Myths Regarding Missions 6 The myth of the primitive life
There are people who believe that missionaries live in primitive conditions with barely enough to keep body and soul together. They still think of them as hacking their way through snake-infested jungles and living in thatched houses with furniture made from packing cases.
There are, of course, some missionaries who live that way, Wycliffe Bible Translators and the New Tribes Mission, because of the nature of their work, have most of their missionaries living and working in primitive conditions. In fact, part of their training takes place in a jungle camp where they are required to survive for several weeks in the jungle equipped only with a sleeping bag, a machete, a compass, a few simple medicines, and a box of matches.
But they are the exception. The great majority of present-day missionaries enjoys a standard of living considerably higher than they ever anticipated. They are located in modern cities where they drive their own cars, shop in department stores and supermarkets, and have access to four-lane highways, airports, public libraries, golf courses, and tennis courts.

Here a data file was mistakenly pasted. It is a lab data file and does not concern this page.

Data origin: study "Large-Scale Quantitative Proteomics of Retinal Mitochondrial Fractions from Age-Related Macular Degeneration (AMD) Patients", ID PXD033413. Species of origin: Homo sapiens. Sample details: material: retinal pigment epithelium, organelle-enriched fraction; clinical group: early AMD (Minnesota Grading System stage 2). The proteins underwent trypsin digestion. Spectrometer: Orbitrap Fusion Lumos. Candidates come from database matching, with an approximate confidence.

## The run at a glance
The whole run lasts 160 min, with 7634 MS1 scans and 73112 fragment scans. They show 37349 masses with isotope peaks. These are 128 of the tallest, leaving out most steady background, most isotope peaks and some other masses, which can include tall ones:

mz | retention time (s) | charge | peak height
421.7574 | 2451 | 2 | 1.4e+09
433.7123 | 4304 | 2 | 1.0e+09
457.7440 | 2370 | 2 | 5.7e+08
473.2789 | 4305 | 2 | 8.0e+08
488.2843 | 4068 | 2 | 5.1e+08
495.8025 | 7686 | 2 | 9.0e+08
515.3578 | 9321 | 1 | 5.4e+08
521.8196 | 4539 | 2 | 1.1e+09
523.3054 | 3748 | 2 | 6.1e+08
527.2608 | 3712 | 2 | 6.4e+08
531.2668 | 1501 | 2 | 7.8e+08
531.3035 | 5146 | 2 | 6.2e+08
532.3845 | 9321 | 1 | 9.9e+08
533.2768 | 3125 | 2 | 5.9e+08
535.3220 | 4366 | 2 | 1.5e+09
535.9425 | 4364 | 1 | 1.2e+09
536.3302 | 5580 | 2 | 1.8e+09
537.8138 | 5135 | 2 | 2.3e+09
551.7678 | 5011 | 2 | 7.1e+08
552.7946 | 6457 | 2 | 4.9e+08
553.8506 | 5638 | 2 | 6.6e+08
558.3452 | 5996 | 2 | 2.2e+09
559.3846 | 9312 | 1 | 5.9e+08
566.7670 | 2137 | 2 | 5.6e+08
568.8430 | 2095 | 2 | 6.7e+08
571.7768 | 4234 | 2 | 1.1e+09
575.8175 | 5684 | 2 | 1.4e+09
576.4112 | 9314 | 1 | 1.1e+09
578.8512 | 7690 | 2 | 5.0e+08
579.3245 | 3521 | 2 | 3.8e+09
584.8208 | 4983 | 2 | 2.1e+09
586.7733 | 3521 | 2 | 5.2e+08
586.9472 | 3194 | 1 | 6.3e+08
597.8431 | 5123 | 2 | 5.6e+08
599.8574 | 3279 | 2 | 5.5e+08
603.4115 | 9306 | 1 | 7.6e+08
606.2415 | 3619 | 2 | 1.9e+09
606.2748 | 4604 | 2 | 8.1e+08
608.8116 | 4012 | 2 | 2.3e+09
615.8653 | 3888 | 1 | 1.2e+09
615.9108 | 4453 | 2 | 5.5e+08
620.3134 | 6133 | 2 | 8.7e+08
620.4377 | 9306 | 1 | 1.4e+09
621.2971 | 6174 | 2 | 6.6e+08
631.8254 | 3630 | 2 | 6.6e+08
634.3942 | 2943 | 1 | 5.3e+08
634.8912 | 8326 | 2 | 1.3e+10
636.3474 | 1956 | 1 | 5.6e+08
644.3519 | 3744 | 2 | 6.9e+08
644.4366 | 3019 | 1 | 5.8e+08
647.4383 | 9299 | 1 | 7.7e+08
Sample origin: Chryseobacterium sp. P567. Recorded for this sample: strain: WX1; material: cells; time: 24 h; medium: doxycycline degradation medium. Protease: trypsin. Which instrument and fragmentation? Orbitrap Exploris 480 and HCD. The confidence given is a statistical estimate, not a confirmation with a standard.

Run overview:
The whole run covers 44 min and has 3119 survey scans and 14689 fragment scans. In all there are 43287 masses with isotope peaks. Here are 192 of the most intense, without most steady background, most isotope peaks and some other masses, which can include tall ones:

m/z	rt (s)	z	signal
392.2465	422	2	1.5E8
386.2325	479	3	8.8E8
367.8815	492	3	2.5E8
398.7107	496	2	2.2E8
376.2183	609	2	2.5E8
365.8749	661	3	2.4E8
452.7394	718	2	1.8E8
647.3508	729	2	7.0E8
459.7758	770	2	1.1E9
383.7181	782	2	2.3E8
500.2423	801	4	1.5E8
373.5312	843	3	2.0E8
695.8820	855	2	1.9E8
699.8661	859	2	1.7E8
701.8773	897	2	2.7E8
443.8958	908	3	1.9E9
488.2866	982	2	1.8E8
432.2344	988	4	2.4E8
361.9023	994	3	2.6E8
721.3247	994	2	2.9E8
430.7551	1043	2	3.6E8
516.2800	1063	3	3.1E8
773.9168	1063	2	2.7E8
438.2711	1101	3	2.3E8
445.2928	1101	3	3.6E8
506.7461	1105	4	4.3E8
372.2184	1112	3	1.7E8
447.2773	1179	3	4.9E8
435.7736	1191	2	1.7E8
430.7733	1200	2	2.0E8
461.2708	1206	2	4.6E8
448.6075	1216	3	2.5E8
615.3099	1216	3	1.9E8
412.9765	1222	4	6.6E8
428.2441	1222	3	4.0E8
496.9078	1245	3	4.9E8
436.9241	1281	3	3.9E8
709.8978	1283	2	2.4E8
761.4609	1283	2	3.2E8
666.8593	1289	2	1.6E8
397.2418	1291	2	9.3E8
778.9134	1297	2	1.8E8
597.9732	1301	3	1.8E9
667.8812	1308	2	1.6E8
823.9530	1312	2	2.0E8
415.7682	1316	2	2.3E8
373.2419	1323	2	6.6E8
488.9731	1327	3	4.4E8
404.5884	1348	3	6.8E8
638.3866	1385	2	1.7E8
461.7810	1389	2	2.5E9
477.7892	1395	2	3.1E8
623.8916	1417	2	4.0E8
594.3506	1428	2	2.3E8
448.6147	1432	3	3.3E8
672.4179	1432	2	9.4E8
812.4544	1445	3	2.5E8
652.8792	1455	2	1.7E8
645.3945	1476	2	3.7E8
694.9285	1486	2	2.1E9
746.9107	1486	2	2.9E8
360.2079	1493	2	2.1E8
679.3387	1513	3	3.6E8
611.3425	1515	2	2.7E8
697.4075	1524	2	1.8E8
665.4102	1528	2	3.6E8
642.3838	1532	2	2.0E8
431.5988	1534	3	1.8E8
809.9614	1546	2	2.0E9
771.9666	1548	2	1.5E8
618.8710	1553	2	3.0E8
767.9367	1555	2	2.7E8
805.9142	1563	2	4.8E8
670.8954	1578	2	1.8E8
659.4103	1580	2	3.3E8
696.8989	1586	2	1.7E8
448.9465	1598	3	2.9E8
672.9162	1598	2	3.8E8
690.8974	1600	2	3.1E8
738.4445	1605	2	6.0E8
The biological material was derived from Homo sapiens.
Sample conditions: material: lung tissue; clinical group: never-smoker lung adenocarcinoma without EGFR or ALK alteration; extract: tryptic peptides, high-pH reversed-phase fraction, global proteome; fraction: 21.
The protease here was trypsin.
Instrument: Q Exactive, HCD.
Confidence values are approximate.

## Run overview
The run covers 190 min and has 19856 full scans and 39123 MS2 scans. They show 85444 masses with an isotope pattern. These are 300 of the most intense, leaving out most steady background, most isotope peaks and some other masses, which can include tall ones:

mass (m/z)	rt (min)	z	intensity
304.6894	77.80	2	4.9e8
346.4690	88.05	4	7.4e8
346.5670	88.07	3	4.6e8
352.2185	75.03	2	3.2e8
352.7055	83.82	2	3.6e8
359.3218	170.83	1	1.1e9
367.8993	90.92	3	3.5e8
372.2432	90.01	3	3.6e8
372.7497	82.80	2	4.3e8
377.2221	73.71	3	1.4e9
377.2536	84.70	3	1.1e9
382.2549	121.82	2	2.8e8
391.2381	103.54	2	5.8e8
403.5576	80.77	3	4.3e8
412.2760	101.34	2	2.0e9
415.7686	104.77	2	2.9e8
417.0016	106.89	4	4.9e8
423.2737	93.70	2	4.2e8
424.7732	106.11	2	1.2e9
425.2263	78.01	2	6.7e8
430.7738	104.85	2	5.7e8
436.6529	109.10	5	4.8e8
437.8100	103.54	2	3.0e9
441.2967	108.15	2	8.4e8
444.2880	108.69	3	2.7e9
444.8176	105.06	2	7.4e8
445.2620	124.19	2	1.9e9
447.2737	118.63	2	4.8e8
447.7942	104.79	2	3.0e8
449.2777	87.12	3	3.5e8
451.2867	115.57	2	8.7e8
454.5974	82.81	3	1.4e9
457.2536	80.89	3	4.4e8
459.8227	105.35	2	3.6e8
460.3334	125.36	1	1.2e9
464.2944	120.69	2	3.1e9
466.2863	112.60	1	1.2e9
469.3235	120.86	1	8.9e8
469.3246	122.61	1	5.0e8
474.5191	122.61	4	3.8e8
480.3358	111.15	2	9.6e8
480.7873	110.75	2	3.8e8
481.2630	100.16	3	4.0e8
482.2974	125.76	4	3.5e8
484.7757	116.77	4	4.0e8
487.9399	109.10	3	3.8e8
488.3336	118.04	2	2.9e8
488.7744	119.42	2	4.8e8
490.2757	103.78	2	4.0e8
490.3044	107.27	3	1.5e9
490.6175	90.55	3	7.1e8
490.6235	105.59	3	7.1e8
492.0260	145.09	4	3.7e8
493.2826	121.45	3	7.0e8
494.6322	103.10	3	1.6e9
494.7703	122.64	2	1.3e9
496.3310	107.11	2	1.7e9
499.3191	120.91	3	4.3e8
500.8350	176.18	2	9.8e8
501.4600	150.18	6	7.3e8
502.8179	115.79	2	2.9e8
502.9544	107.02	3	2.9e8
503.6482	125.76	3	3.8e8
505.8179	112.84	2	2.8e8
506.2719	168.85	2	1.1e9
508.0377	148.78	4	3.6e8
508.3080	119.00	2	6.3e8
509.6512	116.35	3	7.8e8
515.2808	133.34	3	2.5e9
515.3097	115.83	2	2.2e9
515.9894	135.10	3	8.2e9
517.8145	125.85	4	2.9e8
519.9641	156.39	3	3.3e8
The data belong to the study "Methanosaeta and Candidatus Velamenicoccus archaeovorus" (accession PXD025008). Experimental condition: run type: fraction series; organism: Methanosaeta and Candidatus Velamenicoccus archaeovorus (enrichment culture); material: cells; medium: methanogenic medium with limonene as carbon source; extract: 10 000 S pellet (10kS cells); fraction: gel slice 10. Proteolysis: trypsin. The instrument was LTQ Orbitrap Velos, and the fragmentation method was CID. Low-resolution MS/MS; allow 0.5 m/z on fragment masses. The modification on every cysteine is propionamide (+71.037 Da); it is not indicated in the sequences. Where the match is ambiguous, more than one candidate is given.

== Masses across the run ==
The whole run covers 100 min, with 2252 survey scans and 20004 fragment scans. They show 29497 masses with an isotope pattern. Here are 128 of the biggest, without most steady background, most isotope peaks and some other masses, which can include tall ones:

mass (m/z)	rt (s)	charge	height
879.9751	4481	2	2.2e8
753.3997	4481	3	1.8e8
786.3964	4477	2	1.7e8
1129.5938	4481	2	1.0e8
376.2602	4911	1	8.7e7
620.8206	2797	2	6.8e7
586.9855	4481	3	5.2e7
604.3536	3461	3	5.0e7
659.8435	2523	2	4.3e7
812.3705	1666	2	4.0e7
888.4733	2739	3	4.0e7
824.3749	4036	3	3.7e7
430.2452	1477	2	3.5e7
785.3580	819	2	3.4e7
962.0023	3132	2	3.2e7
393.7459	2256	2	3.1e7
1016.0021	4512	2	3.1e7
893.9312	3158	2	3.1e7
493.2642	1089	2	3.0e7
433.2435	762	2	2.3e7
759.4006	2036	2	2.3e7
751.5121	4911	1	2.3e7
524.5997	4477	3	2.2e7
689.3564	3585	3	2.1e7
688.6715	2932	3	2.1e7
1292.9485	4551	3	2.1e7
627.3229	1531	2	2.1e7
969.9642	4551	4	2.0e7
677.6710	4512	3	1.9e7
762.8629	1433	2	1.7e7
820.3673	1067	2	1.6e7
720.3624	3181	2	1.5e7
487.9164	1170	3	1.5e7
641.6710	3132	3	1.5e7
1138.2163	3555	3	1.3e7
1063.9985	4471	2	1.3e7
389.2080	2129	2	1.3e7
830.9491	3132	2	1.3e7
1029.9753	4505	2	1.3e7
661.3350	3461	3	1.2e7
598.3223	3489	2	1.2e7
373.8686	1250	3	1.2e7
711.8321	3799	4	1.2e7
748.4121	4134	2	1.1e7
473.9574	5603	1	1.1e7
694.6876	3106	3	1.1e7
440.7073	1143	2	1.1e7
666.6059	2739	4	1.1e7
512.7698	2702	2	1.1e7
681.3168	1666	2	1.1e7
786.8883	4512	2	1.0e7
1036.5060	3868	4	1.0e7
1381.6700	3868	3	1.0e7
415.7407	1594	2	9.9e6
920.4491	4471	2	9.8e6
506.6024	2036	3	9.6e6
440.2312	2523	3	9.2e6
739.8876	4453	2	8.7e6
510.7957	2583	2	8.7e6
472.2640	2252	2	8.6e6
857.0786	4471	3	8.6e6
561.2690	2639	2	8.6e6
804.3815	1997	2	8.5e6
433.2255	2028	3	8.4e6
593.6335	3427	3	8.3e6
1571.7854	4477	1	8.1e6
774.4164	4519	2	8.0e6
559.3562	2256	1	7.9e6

Even the missionaries living in bush country usually congregate in central stations built for the purpose, where they have the basic amenities of Western civilization—simple but adequate housing, running water, and indoor plumbing. Most of them have electricity even if they have to generate it themselves. This enables them to make use of various kinds of electrical appliances brought from home. Food, mail, medicine, gasoline, and other supplies are flown in periodically by Mission Aviation Fellowship planes.
A young missionary couple that went to Ethiopia only last summer wrote in their first prayer letter:
The S.I.M. station is beautiful. Gardens abound with all the familiar fruits and vegetables plus such things as bananas, pineapples, and papayas. Flowers are abundant. One can view Jimma five km. away with several mountain ranges in the background.
The homes have electricity, running water, flush toilets, and refrigerators, Carey and Livingstone should have seen this day!
In former days the missions acquired land and built homes for their missionaries which were rent free. These were invariably Western in architectural style and interior decoration. They were large, airy, and comfortable. In fact some of these homes were better than some parsonages here in the United States.
In more recent years it has become a practice for missionaries to live in rented premises. These are usually located in the more attractive part of town and would compare favorably with middle-class housing in urban America.
God forbid that we should base our missionary appeal to modem youth on creature comforts; but truthfulness demands that we tell it like it is. When most missionaries first leave for the field they are prepared to live and work under any circumstances; but when they get there they are pleasantly surprised to find conditions much better than they had ever dreamed.
J. Herbert Kane, The Making of a Missionary